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Saturday, March 19, 2016

Most Common Diseases of elder: Respiratory Pleural disease: Pleural effusion - The Complications

Kyle J. Norton(Scholar and Master of Nutrients, all right reserved)
Health article writer and researcher; Over 10.000 articles and research papers have been written and published on line, including world wide health, ezine articles, article base, healthblogs, selfgrowth, best before it's news, the karate GB daily, etc.,.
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Some articles have been used as references in medical research, such as international journal Pharma and Bio science, ISSN 0975-6299.

                                          Respiratory Disease

Respiratory Disease is defined as medical conditions, affecting the breathing organ and tissues including Inflammatory lung disease, Obstructive lung diseases, Restrictive lung diseases, Respiratory tract infections, trachea, bronchi, bronchioles, alveoli, the nerves and muscles breathing , etc,.

                   Pleural disease: Pleural effusion

The pleura is a thin tissue covered by a layer of cells (mesothelial cells) that surrounds the lungs and lines the inside of the chest wall.
Pleural effusion is a condition of collection of fluid within the pleural cavity as a result of heart failure, bleeding (hemothorax), infections, excessive or decreased fluid volume, etc.

                     The Complications      
             
1. Primary Sjogren’s syndrome
Sjogren’s syndrome can cause many organic changes, but is rarely accompanied by pleuritis. there is a report of a 65-year-old patient with primary Sjogren’s syndrome who developed bilateral pleuritis with moderately large effusions(35).
2. Pleurisy
Pleurisy is a medical condition of an inflammation of the lining of the pleural cavity. In the study to investigate the incidence of tuberculous pleurisy among patients with adenosine deaminase (ADA) levels of 50 IU/L or less in a pleural effusion, and without a previous diagnosis of carcinomatous pleurisy or Mycobacterium tuberculosis, found that occult tuberculous pleurisy is significantly common in patients with pleural effusion ADA levels of 50 IU/L or less and who may otherwise be diagnosed with nonspecific pleurisy(36).
3. Dullness to percussion and tactile fremitus and reduced tactile vocal fremitu
In the systematically review the evidence regarding the accuracy of the physical examination in assessing the probability of a pleural effusion conducted by the University of Toronto, and St Michael’s Hospital, indicated that dullness to percussion and tactile fremitus are the most useful findings for pleural effusion. Dull chest percussion makes the probability of a pleural effusion much more likely but requires a chest radiograph to confirm the diagnosis. When the pretest probability of pleural effusion is low, the absence of reduced tactile vocal fremitus makes pleural effusion less likely so that a chest radiograph might not be necessary depending on the overall clinical situation(37).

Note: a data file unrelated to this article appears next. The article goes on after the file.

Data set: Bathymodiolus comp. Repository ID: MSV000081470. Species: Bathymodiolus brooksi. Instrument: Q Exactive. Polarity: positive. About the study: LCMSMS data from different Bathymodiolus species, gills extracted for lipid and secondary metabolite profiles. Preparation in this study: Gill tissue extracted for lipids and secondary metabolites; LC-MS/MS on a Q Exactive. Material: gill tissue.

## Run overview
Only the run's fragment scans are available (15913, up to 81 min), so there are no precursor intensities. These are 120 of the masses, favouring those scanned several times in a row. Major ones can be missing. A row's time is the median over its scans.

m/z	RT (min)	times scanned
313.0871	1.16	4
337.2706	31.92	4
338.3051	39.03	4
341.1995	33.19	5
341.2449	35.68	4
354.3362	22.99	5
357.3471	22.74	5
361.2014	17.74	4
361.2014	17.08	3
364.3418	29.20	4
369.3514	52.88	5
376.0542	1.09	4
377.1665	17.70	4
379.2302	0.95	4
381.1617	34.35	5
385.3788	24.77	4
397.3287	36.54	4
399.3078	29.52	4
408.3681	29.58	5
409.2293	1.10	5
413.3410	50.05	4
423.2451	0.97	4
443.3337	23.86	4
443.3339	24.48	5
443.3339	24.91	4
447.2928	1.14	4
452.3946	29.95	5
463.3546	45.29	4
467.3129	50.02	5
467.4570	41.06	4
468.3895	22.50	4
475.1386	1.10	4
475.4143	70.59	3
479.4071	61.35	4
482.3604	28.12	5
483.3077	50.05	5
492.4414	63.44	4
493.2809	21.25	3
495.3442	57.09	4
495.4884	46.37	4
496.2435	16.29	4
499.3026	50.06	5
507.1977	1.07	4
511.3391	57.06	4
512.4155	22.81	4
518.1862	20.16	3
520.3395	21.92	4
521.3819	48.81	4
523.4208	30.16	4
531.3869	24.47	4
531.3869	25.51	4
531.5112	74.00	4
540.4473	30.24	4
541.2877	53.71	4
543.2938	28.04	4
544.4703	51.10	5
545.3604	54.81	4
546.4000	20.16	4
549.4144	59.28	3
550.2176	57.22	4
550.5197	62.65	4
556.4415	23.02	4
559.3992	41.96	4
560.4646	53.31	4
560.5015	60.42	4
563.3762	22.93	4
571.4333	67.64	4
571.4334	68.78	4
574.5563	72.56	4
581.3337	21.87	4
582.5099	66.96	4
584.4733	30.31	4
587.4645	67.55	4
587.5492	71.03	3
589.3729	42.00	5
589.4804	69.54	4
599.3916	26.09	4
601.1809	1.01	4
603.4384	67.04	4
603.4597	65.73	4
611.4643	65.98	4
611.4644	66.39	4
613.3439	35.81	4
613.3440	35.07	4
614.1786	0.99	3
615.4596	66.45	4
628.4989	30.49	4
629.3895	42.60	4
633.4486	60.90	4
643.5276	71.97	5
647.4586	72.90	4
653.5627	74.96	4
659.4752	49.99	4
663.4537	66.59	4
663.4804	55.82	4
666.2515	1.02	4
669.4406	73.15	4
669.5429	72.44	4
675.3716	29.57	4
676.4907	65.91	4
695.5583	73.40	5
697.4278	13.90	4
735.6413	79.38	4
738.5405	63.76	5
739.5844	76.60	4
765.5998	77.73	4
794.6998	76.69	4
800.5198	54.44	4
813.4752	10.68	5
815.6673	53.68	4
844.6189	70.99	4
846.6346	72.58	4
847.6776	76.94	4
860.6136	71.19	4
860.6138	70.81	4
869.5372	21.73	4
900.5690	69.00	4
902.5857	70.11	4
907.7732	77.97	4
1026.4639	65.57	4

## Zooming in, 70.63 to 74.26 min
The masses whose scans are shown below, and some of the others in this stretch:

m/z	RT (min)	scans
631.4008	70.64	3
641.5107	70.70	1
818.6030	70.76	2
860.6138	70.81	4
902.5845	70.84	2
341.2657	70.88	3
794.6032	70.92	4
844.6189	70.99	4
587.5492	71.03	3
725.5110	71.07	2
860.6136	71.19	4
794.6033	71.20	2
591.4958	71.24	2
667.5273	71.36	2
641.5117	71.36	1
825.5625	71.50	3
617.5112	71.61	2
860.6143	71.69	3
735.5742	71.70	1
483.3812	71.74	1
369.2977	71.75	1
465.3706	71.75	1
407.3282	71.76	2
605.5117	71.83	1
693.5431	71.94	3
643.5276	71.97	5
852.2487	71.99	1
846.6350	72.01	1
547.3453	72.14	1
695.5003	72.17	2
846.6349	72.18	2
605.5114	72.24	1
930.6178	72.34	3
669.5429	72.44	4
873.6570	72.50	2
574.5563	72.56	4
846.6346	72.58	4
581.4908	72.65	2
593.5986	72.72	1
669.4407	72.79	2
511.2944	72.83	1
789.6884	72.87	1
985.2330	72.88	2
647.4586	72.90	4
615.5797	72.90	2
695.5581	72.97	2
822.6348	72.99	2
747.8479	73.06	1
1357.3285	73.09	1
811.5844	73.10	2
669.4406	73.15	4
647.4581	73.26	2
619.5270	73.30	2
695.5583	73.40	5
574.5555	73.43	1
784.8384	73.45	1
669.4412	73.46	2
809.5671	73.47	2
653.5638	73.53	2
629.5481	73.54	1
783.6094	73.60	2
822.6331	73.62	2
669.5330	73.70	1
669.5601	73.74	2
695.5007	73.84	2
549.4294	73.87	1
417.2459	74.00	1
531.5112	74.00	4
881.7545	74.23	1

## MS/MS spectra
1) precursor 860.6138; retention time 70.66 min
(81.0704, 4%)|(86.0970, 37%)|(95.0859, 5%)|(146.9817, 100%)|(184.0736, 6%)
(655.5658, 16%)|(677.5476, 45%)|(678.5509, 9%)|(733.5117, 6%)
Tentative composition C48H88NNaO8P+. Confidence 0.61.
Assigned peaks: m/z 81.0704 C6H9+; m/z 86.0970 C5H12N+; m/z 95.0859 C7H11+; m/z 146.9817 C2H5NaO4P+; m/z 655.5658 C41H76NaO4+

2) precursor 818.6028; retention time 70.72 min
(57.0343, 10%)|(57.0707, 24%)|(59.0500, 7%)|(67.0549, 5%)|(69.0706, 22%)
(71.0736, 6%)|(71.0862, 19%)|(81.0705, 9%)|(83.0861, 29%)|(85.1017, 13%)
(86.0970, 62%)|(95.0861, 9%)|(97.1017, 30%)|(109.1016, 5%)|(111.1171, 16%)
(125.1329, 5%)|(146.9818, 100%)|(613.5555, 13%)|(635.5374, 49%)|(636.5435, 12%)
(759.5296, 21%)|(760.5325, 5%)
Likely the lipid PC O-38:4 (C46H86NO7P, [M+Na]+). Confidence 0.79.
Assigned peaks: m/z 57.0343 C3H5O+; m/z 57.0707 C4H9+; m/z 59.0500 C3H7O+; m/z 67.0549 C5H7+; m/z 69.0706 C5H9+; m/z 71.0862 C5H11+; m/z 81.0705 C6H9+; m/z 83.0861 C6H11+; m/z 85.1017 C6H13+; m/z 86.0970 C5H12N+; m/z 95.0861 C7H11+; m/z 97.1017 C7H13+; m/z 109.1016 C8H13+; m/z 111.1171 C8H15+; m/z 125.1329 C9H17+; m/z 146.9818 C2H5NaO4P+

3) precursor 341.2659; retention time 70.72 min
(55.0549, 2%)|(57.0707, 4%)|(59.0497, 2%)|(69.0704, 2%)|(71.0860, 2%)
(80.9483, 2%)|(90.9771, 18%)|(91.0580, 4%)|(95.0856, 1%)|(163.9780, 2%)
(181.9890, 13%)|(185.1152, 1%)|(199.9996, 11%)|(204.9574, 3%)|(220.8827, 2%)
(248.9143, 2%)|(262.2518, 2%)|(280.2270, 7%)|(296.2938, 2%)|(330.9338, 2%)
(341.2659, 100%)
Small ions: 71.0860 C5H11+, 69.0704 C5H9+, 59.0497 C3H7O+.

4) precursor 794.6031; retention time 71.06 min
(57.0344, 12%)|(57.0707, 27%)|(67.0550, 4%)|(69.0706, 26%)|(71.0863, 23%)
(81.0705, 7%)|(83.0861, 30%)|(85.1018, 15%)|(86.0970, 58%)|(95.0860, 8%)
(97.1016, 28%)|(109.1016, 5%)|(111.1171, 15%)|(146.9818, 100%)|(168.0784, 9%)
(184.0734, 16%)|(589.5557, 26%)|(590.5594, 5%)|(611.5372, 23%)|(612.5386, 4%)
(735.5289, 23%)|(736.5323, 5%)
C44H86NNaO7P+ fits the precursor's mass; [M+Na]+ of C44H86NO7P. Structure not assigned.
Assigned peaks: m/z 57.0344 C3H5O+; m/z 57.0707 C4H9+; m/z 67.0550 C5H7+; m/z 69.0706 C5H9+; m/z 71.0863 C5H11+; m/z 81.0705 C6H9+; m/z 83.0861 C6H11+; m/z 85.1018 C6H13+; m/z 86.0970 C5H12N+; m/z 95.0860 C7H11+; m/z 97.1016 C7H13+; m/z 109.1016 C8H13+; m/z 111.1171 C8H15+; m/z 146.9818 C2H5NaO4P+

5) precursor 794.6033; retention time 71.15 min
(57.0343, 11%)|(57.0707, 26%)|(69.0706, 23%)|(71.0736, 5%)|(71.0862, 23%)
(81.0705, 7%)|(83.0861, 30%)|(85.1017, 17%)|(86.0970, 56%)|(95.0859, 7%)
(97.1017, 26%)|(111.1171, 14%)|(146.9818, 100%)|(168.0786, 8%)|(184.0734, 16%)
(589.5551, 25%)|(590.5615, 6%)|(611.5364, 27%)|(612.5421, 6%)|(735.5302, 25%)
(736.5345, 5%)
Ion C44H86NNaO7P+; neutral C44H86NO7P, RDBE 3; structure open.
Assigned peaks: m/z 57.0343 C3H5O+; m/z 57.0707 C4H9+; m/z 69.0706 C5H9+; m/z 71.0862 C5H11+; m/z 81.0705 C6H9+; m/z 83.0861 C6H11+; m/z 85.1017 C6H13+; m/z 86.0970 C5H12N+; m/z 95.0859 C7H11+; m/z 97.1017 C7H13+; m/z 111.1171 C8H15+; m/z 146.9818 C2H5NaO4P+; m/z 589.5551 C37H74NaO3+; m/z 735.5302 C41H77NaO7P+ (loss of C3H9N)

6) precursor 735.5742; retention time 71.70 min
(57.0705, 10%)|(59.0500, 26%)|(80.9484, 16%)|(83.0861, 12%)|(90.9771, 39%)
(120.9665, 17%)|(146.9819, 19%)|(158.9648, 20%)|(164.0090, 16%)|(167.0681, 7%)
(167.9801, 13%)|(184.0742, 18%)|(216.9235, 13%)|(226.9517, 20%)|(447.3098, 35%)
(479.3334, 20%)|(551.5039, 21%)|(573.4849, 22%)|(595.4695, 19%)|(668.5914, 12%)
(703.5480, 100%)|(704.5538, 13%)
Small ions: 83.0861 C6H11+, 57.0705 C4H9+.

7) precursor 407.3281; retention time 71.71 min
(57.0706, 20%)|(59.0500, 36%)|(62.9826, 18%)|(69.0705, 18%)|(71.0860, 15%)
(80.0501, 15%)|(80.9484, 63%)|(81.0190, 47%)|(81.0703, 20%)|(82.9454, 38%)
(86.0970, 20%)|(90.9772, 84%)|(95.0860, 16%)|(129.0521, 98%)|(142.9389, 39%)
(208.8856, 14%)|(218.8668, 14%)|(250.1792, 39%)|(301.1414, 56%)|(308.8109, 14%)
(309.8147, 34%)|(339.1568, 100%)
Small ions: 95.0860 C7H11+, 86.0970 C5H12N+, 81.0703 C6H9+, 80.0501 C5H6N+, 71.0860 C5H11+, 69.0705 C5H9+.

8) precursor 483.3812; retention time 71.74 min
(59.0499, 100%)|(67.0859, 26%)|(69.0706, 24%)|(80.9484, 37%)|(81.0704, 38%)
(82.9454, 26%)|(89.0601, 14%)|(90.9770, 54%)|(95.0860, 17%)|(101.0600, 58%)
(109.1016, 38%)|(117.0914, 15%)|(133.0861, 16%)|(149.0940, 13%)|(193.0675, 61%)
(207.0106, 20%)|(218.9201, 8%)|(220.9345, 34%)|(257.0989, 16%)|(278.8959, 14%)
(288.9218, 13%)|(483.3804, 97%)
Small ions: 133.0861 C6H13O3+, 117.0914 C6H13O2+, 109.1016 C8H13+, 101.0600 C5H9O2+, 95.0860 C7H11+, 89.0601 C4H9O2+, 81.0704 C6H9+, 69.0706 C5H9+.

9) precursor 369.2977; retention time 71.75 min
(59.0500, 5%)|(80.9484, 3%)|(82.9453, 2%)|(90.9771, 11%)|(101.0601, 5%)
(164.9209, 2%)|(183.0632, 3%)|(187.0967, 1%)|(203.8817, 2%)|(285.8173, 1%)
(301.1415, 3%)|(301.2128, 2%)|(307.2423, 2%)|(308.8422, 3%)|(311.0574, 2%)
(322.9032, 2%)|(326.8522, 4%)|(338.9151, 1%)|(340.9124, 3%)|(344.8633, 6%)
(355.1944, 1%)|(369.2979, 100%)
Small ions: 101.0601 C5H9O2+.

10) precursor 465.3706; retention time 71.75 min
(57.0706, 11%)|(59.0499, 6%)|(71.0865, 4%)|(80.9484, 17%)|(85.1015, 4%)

4. Tracheal deviation
If the effusion is large, it may be tracheal deviation away from the effusion. According to the study by Kumomoto-chuou Hospital, there is a report of a 33-year-old male admitted to our hospital because of mediastinal bleeding by the traffic accident. He was in shock state. Chest roentgenogram showed widening of the upper mediastium, massive pleural effusion and deviation trachea to right(38).
5. Other complications
In the study to independently evaluate 278 patients (196 men), aged 12 and older, admitted with respiratory symptoms.conducted at a rural hospital in India, two physicians, blinding to history and chest radiograph findings, and to each other’s results, showed that the prevalence of pleural effusion was 21% (57/278). The likelihood ratios (LRs) of positive signs ranged from 1.48 to 8.14 and their 95% confidence intervals (CIs) excluded 1. Except for pleural rub, the LRs for negative signs ranged between 0.13 and 0.71. The interobserver agreement was excellent for chest expansion, vocal fremitus, percussion and breath sounds (kappa 0.84-0.89) and good for vocal resonance, crackles and auscultatory percussion (kappa 0.68-0.78). The independent predictors of pleural effusion were asymmetric chest expansion (odds ratio [OR] 5.22, 95% CI 2.06-13.23), and dull percussion note (OR 12.80, 95% CI 4.23-38.70). For the final multivariate model, the area under receiver operating characteristic curve (ROC curve) was 0.88(39). 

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